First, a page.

Altoona, Pennsylvania
Blair County Ballpark
August 11, 2004

[Carsten Molt], [George Lauder]

Review by Carsten Molt

Jillsy and i made the 2 hour trip from Pittsburgh to see Dylan and Willie
Nelson. We got to the ball park around 5 PM and as the doors were set to
open at 5:30, the line already stretched half way to Terre Haute. With
some quick thinking by Jillsy, we still managed to position ourselves
about 20 people back from the front in the center. The crowd was pretty
laid back at this point but that would eventually change. More on that

At 6:30, the Hot Club of Cowtown came on the stage. They are a 3-piece
bluegrass band from Austin, Texas. They were quite good and were having a
lot of fun. You could tell that Dylan and his crew get 2 busses, Willie
has his bus and the Hot Club of Cowtown has their station wagon. They
played for a fun-filled 45 minutes and Willie came out to sing a song with
them. It went nowhere but you could tell the band was in heaven.

During the break, i noticed that the place was packed on the field and in
the stands. i also spotted my mom and stepfather in the stands with my
binoculars. i also chatted with someone who graduated from my high school
for a few minutes.

After 20 minutes, Willie Nelson and his band came out for their set. i was
somewhat disappointed. Willie spent a lot of time waving to people in the
crowd and pointing at fans. His set seemed to drag on and on. There were a
few highlights. The stand outs were "Still is Still Moving to Me", "Pancho
and Lefty" and "Move it On Over". Most of the crowd seemed to love it all,

After a break, the intro music started and the crowd started to surge
forward. The jostling, shoving, jockeying for positon and hip-checking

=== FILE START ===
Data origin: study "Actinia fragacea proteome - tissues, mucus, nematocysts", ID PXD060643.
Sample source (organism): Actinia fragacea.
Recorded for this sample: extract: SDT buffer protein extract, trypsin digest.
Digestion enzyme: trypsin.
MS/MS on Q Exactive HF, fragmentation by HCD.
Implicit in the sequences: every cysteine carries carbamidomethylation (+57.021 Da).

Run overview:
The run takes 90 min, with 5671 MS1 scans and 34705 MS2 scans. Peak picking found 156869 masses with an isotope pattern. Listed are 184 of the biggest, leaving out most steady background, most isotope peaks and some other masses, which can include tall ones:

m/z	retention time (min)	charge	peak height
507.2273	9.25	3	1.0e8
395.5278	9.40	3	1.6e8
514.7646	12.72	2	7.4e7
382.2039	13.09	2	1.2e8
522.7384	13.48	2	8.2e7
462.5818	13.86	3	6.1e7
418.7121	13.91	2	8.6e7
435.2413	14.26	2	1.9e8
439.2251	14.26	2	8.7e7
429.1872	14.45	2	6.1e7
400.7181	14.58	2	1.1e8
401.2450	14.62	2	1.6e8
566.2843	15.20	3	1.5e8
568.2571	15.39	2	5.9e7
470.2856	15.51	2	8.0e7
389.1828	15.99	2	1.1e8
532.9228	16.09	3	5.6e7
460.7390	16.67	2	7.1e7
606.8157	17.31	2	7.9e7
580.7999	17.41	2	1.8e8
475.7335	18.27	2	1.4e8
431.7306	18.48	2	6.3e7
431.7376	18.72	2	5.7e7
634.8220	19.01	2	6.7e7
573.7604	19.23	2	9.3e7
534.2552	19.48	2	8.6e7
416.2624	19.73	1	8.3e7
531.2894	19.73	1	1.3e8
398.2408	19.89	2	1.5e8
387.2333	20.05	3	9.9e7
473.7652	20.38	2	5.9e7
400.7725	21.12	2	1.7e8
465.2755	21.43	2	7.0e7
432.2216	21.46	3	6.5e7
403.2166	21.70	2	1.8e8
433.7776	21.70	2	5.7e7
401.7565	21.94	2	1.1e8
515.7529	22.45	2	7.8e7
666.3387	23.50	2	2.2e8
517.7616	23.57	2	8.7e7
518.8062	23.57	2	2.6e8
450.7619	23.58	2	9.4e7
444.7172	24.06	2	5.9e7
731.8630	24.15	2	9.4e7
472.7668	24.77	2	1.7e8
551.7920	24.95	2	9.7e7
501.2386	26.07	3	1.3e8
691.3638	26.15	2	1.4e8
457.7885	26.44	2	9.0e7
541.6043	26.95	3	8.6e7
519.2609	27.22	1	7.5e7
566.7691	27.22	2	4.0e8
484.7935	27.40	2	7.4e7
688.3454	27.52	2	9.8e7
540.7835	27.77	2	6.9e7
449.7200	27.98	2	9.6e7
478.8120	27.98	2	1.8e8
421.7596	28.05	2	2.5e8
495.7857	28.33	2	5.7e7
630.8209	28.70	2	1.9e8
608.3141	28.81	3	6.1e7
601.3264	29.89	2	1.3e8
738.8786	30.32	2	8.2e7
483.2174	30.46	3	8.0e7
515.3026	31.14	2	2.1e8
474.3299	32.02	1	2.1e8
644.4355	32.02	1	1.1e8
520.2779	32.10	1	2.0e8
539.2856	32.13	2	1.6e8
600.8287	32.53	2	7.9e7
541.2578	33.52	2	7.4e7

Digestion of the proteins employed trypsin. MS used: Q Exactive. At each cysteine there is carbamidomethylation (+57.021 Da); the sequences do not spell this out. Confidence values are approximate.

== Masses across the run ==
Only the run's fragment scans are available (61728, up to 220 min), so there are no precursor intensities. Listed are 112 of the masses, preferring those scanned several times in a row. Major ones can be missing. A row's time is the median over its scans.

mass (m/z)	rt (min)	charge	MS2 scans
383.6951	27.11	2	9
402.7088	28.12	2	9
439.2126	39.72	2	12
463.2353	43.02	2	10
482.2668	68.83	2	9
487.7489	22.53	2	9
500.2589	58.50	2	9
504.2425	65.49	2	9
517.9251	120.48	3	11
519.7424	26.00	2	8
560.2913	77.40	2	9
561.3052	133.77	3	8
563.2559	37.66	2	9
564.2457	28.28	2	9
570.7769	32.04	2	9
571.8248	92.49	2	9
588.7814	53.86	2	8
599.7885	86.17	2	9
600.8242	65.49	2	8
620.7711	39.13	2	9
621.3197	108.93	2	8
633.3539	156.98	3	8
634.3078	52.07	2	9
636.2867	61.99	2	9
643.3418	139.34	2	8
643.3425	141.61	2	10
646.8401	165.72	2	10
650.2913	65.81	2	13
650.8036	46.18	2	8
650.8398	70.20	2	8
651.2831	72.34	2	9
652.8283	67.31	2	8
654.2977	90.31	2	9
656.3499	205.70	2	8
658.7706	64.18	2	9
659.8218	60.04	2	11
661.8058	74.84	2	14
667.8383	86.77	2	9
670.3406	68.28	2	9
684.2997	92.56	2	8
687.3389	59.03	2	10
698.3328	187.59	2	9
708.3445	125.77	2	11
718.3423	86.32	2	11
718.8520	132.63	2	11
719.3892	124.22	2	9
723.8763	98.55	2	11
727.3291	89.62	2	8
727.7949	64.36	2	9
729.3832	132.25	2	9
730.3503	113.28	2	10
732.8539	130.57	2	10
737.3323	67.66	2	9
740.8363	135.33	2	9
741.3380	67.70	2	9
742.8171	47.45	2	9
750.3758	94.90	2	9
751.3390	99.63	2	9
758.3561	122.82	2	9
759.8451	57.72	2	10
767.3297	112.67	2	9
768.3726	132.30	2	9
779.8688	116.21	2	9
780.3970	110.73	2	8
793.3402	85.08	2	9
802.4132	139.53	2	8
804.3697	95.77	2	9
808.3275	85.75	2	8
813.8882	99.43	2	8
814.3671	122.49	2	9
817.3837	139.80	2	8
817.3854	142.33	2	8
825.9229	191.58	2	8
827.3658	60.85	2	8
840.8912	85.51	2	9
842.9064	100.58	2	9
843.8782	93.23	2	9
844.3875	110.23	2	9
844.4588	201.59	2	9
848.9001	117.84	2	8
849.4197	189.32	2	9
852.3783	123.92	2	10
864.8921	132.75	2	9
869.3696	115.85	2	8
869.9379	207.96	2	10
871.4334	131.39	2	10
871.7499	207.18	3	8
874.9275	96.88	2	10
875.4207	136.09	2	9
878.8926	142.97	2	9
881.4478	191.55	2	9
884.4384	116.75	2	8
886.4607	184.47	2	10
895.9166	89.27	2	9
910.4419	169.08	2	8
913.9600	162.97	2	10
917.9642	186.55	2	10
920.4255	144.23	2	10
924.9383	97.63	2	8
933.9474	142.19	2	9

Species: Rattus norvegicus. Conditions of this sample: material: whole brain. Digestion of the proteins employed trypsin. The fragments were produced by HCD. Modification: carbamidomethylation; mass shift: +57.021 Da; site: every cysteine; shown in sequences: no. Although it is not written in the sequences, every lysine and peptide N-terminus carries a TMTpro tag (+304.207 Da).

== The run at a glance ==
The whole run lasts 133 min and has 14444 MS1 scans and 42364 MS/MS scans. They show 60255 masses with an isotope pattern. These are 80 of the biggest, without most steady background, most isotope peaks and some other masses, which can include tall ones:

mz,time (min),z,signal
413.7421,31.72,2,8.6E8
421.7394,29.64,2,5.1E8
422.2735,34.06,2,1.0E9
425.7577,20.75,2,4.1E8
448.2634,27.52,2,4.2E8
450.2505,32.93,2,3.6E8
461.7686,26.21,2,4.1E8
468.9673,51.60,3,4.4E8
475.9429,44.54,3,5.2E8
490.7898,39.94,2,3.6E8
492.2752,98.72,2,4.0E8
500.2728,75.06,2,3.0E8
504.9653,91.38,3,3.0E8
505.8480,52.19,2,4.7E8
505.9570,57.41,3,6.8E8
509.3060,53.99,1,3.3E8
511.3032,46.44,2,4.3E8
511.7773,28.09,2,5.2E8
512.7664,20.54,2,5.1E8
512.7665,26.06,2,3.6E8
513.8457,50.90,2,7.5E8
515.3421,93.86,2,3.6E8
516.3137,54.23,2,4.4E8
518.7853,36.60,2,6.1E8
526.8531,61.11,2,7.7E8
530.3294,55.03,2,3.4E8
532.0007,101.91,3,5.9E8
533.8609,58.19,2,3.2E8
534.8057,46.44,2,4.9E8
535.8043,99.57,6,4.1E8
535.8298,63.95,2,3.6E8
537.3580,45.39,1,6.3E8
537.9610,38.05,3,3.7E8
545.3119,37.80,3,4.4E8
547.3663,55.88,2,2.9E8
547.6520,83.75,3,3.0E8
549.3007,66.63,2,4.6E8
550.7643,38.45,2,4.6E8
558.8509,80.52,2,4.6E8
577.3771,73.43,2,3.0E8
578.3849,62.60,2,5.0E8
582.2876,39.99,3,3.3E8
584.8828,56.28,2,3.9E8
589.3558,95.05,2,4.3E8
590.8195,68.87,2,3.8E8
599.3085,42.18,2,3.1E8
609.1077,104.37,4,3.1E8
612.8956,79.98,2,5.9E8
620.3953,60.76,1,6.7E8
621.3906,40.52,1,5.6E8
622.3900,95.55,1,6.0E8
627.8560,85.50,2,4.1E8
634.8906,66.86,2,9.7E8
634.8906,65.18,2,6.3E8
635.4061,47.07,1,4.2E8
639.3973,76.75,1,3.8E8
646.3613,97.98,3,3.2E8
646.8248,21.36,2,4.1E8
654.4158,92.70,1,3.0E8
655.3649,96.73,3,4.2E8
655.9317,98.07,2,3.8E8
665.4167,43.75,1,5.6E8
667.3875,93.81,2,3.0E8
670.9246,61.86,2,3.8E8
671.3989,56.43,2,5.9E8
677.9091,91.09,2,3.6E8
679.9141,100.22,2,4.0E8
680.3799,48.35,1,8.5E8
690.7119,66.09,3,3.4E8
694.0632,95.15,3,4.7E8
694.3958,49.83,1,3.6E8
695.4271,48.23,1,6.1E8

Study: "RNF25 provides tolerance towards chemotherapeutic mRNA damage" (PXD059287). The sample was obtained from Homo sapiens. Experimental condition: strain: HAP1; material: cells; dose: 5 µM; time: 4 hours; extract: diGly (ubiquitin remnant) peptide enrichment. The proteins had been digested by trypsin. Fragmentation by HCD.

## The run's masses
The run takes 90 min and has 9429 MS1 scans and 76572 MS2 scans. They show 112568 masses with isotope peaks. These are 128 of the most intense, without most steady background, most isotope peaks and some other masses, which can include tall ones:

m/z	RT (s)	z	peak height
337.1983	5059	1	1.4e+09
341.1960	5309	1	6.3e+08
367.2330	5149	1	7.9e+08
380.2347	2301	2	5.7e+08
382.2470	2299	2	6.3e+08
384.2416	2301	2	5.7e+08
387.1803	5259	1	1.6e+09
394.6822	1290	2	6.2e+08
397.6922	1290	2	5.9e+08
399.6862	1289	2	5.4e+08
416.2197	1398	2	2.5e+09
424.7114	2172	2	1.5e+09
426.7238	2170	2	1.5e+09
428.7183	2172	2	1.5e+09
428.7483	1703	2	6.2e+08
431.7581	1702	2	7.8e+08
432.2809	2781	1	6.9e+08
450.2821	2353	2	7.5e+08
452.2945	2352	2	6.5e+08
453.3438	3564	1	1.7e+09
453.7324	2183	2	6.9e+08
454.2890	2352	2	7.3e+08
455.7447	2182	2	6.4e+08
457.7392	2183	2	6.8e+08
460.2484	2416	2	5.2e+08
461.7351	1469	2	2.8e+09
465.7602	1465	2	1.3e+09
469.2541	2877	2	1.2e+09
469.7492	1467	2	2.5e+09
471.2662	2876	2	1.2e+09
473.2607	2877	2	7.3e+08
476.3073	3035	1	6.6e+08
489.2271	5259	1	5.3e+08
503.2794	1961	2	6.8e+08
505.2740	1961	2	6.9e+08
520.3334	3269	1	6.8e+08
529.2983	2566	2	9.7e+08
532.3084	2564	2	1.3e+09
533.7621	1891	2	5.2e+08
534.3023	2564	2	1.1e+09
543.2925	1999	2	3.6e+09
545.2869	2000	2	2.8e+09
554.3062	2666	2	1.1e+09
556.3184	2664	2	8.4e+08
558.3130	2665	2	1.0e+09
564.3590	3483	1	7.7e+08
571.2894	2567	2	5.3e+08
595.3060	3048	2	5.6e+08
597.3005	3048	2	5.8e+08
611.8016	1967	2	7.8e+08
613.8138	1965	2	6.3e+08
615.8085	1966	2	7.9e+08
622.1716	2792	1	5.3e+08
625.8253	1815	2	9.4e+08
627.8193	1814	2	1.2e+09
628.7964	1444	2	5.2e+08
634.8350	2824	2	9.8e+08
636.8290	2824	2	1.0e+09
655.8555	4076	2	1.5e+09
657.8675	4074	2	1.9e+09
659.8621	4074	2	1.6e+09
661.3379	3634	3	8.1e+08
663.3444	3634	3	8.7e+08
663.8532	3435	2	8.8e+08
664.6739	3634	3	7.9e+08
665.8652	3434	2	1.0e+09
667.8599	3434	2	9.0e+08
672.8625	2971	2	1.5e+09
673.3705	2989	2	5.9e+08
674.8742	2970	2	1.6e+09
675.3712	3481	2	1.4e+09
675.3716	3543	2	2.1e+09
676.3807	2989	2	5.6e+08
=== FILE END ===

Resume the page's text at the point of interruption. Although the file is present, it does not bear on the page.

began. A side note, if you leave your spot near the front to get beer and
then return, don't expect to get your spot back. It is also not cool to
knock people over trying to get your original spot back.

Dylan took the stage exactly 20 minutes after Willie Nelson left it.
You could not hear any of the intro as the crowd was roaring. There is
nothing like that wave of energy that ripples through the crowd when Dylan
walks on stage. Dylan was wearing his black suit and bolo tie. His hair
was pretty grey and he was already starting to sweat.

With a nod to George. they were off into

1. Leopard-Skin Pill-Box Hat-This was a nice surprise and it was very well
done. Dylan shouted some lyrics but his voice was clear and strong. The
tune opened the show on a high note. It was the first time the song has
opened a show since 10/15/98. 2.  The Times They Are A-Changin'-Not one of
my favorites but it was pretty good. Dylan got the lyrics right which is
seldom done on this song. He also gave us a nice harmonica solo. 3. 
Tweedle Dee & Tweedle Dum- I wish Dylan would drop this tune for awhile
but it was strongly delivered and it seemed to rock a little harder than
usual. By this point, Dylan was sweating a lot and it was dripping from
his nose and chin. 4.  Boots Of Spanish Leather- Wow! Probably my favorite
song in Dylans canon and it was excellent. Dylan gave us 3(!) long
beautiful harmonica solos. His voice had a warm purr in it as he tenderly
sang the lyrics. This was my personal highlight of the show. 5.  It's
Alright, Ma (I'm Only Bleeding)-They pulled out all the stops here. Dylan
howled the lyrics while the band worked up a powerful maelstrom behind
him. Larry was on cittern tonight, while he was on mandolin on the tune
when i saw him on 6/8/04. It was a smoking version. 6. Watching The River
Flow-Dylan seems to play this almost every time i see him and it tends to
grate on my nerves. Jillsy says it was a great version and it did seem to
sound louder than usual. Dylan redeemed this song choice for me with a
blistering harmonica solo. 7.  Man In The Long Black Coat-i was hoping to
hear it and it was superb. It was dark, spooky and had that late night
vibe to it. Dylans vocals were loud and husky and he projected it really
well. This was the first time i saw it live since the first time i saw
Dylan in 1992.
8.  Highway 61 Revisited- The spell cast by the previous song was